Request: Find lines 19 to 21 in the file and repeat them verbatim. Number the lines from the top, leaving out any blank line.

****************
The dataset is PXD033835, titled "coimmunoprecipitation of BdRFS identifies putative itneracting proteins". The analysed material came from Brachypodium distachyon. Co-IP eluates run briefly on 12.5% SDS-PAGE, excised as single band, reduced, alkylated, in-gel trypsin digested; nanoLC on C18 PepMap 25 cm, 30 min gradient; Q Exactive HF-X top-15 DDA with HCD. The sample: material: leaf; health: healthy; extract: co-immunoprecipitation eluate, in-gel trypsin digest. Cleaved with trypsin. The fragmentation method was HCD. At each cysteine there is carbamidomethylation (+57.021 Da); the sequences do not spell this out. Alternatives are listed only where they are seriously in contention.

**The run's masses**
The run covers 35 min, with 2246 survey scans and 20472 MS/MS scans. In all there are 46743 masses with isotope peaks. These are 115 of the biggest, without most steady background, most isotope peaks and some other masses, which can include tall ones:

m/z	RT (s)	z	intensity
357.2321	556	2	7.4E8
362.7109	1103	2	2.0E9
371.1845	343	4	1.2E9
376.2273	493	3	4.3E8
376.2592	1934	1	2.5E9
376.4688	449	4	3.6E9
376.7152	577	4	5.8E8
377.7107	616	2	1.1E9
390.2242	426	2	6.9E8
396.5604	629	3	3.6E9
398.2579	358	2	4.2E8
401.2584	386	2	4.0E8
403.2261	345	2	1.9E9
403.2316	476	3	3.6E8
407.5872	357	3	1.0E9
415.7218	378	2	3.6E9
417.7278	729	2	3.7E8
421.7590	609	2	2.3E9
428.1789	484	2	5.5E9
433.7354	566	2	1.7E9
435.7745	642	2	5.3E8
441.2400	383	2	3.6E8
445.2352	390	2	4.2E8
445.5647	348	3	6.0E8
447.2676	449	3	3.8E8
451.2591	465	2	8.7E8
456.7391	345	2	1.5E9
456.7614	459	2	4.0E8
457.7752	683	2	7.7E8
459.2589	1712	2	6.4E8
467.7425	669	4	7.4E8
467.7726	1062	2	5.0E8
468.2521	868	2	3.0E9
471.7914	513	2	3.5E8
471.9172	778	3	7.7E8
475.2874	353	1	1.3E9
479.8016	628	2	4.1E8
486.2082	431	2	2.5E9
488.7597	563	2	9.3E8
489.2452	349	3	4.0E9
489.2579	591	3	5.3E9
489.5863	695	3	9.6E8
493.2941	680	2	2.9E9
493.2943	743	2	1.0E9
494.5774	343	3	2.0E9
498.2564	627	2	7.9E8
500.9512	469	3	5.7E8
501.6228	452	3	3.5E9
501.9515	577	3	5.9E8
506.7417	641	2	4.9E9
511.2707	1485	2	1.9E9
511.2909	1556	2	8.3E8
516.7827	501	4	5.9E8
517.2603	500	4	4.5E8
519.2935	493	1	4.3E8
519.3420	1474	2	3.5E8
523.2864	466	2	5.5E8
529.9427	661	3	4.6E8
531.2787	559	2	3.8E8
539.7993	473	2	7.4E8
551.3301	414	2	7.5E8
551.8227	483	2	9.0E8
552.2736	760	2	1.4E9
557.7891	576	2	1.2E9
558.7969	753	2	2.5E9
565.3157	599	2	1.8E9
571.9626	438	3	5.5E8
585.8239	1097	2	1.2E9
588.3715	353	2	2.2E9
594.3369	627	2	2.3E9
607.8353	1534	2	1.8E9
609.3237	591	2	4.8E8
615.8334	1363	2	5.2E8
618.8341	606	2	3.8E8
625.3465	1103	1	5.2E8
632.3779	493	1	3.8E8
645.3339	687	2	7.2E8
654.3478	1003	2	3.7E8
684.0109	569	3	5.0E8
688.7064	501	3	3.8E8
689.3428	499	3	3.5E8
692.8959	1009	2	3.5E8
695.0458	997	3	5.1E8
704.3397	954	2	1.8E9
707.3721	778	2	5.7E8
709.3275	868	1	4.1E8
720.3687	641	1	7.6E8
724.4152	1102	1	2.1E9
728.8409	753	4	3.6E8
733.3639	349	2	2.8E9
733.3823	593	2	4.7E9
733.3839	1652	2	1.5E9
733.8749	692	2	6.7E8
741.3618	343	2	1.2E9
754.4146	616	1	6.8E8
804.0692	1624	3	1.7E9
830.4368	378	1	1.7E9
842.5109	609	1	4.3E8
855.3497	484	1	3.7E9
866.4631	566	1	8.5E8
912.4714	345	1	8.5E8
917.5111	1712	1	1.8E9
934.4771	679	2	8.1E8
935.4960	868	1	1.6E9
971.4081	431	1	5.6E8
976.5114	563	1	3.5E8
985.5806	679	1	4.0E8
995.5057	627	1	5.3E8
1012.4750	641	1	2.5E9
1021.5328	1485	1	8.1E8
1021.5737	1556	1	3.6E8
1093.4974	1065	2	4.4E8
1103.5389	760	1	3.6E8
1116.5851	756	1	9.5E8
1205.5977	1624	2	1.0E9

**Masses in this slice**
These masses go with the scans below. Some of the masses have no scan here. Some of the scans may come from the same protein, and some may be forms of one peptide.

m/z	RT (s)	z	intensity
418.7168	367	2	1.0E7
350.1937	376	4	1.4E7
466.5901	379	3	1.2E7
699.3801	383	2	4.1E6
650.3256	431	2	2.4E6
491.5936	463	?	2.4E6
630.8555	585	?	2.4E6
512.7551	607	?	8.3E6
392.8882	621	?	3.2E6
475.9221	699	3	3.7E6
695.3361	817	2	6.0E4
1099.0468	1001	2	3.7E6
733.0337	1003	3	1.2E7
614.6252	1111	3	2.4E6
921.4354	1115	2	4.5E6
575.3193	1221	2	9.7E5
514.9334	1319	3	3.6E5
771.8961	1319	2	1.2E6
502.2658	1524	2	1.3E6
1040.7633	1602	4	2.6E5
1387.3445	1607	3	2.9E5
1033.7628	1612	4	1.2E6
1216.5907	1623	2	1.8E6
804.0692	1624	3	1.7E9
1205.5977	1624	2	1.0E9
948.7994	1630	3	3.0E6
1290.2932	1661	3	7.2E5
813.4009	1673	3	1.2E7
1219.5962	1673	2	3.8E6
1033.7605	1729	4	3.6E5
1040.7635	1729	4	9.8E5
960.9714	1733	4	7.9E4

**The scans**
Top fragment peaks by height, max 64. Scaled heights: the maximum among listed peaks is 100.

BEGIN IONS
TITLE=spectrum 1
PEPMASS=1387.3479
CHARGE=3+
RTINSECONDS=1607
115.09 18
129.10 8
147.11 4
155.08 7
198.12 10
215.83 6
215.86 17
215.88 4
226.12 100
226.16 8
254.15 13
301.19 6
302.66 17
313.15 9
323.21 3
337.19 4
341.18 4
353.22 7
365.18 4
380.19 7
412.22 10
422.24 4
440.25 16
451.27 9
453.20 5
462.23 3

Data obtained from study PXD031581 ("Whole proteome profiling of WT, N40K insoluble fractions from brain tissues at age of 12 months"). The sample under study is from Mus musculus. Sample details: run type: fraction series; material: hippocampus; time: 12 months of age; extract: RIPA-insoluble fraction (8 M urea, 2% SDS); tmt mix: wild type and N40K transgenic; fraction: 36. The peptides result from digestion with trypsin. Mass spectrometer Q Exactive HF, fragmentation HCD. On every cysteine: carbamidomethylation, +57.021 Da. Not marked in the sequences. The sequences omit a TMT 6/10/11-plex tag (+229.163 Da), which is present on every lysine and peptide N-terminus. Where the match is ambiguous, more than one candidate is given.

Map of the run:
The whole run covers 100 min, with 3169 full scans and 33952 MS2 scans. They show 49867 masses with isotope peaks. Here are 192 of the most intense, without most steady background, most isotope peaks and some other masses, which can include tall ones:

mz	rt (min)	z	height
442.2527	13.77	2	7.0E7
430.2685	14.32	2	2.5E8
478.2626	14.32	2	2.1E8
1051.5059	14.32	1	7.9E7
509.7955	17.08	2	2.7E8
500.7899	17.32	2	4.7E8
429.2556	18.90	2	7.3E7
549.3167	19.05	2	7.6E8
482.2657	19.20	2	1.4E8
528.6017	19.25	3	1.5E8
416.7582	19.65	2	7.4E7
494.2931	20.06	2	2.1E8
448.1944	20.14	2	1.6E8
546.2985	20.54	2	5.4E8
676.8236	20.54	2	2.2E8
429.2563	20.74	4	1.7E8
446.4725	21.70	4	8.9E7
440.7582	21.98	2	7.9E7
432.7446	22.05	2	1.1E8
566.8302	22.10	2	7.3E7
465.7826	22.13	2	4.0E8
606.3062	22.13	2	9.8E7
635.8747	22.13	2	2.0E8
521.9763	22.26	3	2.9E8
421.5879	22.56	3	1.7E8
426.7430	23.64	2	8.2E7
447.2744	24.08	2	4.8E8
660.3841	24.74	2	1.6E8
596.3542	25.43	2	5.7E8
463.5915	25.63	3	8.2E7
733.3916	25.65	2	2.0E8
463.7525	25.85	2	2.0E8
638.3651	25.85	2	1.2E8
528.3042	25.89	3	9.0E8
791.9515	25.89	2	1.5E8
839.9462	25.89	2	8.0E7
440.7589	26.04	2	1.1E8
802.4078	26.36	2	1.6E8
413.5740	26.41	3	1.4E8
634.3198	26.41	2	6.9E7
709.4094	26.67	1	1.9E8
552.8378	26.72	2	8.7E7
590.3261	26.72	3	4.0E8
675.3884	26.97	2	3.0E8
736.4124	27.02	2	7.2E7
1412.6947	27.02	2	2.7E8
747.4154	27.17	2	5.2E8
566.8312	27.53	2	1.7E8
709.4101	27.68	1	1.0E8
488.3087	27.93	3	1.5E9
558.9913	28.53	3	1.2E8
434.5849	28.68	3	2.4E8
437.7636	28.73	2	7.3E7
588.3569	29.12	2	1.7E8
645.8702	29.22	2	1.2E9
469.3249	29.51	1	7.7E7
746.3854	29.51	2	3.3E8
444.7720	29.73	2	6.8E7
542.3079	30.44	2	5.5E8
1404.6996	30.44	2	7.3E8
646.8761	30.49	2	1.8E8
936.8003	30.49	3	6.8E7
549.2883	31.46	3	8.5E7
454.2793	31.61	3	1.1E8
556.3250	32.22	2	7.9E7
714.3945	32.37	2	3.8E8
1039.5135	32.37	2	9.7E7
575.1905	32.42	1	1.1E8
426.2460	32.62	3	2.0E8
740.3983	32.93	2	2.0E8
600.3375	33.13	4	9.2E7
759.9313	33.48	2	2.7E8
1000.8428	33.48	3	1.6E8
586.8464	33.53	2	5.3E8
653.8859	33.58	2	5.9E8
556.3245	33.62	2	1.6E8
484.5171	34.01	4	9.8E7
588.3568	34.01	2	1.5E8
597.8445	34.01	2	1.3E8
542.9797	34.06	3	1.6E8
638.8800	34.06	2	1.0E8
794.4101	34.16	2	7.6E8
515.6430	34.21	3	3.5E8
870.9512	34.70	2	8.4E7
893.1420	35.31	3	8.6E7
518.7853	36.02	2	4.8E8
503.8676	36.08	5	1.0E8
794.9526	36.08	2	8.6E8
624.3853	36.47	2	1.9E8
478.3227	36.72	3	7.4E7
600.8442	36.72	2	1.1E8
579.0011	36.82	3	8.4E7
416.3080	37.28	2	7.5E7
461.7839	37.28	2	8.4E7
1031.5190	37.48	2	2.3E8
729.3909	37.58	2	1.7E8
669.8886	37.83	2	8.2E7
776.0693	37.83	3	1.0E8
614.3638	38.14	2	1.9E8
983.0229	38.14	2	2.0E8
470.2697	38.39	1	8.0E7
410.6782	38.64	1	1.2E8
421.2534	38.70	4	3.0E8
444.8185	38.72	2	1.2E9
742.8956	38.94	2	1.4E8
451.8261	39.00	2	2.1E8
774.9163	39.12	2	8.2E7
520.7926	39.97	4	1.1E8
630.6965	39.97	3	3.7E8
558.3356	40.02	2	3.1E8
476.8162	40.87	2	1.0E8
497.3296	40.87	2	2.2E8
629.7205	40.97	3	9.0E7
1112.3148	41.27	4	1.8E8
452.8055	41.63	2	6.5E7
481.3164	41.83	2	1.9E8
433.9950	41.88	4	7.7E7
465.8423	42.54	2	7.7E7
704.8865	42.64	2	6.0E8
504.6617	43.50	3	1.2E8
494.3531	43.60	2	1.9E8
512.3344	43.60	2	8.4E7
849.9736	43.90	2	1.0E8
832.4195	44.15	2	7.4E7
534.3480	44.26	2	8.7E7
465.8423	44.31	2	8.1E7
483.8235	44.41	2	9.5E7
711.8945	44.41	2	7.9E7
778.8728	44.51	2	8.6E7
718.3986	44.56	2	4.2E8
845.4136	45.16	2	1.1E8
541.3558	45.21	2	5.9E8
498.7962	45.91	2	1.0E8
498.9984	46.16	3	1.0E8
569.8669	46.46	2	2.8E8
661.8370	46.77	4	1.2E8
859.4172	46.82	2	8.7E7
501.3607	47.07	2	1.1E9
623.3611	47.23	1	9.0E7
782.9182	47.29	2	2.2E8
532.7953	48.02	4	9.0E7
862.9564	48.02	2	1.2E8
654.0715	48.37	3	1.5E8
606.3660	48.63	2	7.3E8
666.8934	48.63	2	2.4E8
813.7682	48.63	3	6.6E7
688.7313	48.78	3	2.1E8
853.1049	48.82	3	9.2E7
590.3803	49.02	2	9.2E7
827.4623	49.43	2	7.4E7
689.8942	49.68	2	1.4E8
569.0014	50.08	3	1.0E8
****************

407.5872	357	3	1.0E9
415.7218	378	2	3.6E9
417.7278	729	2	3.7E8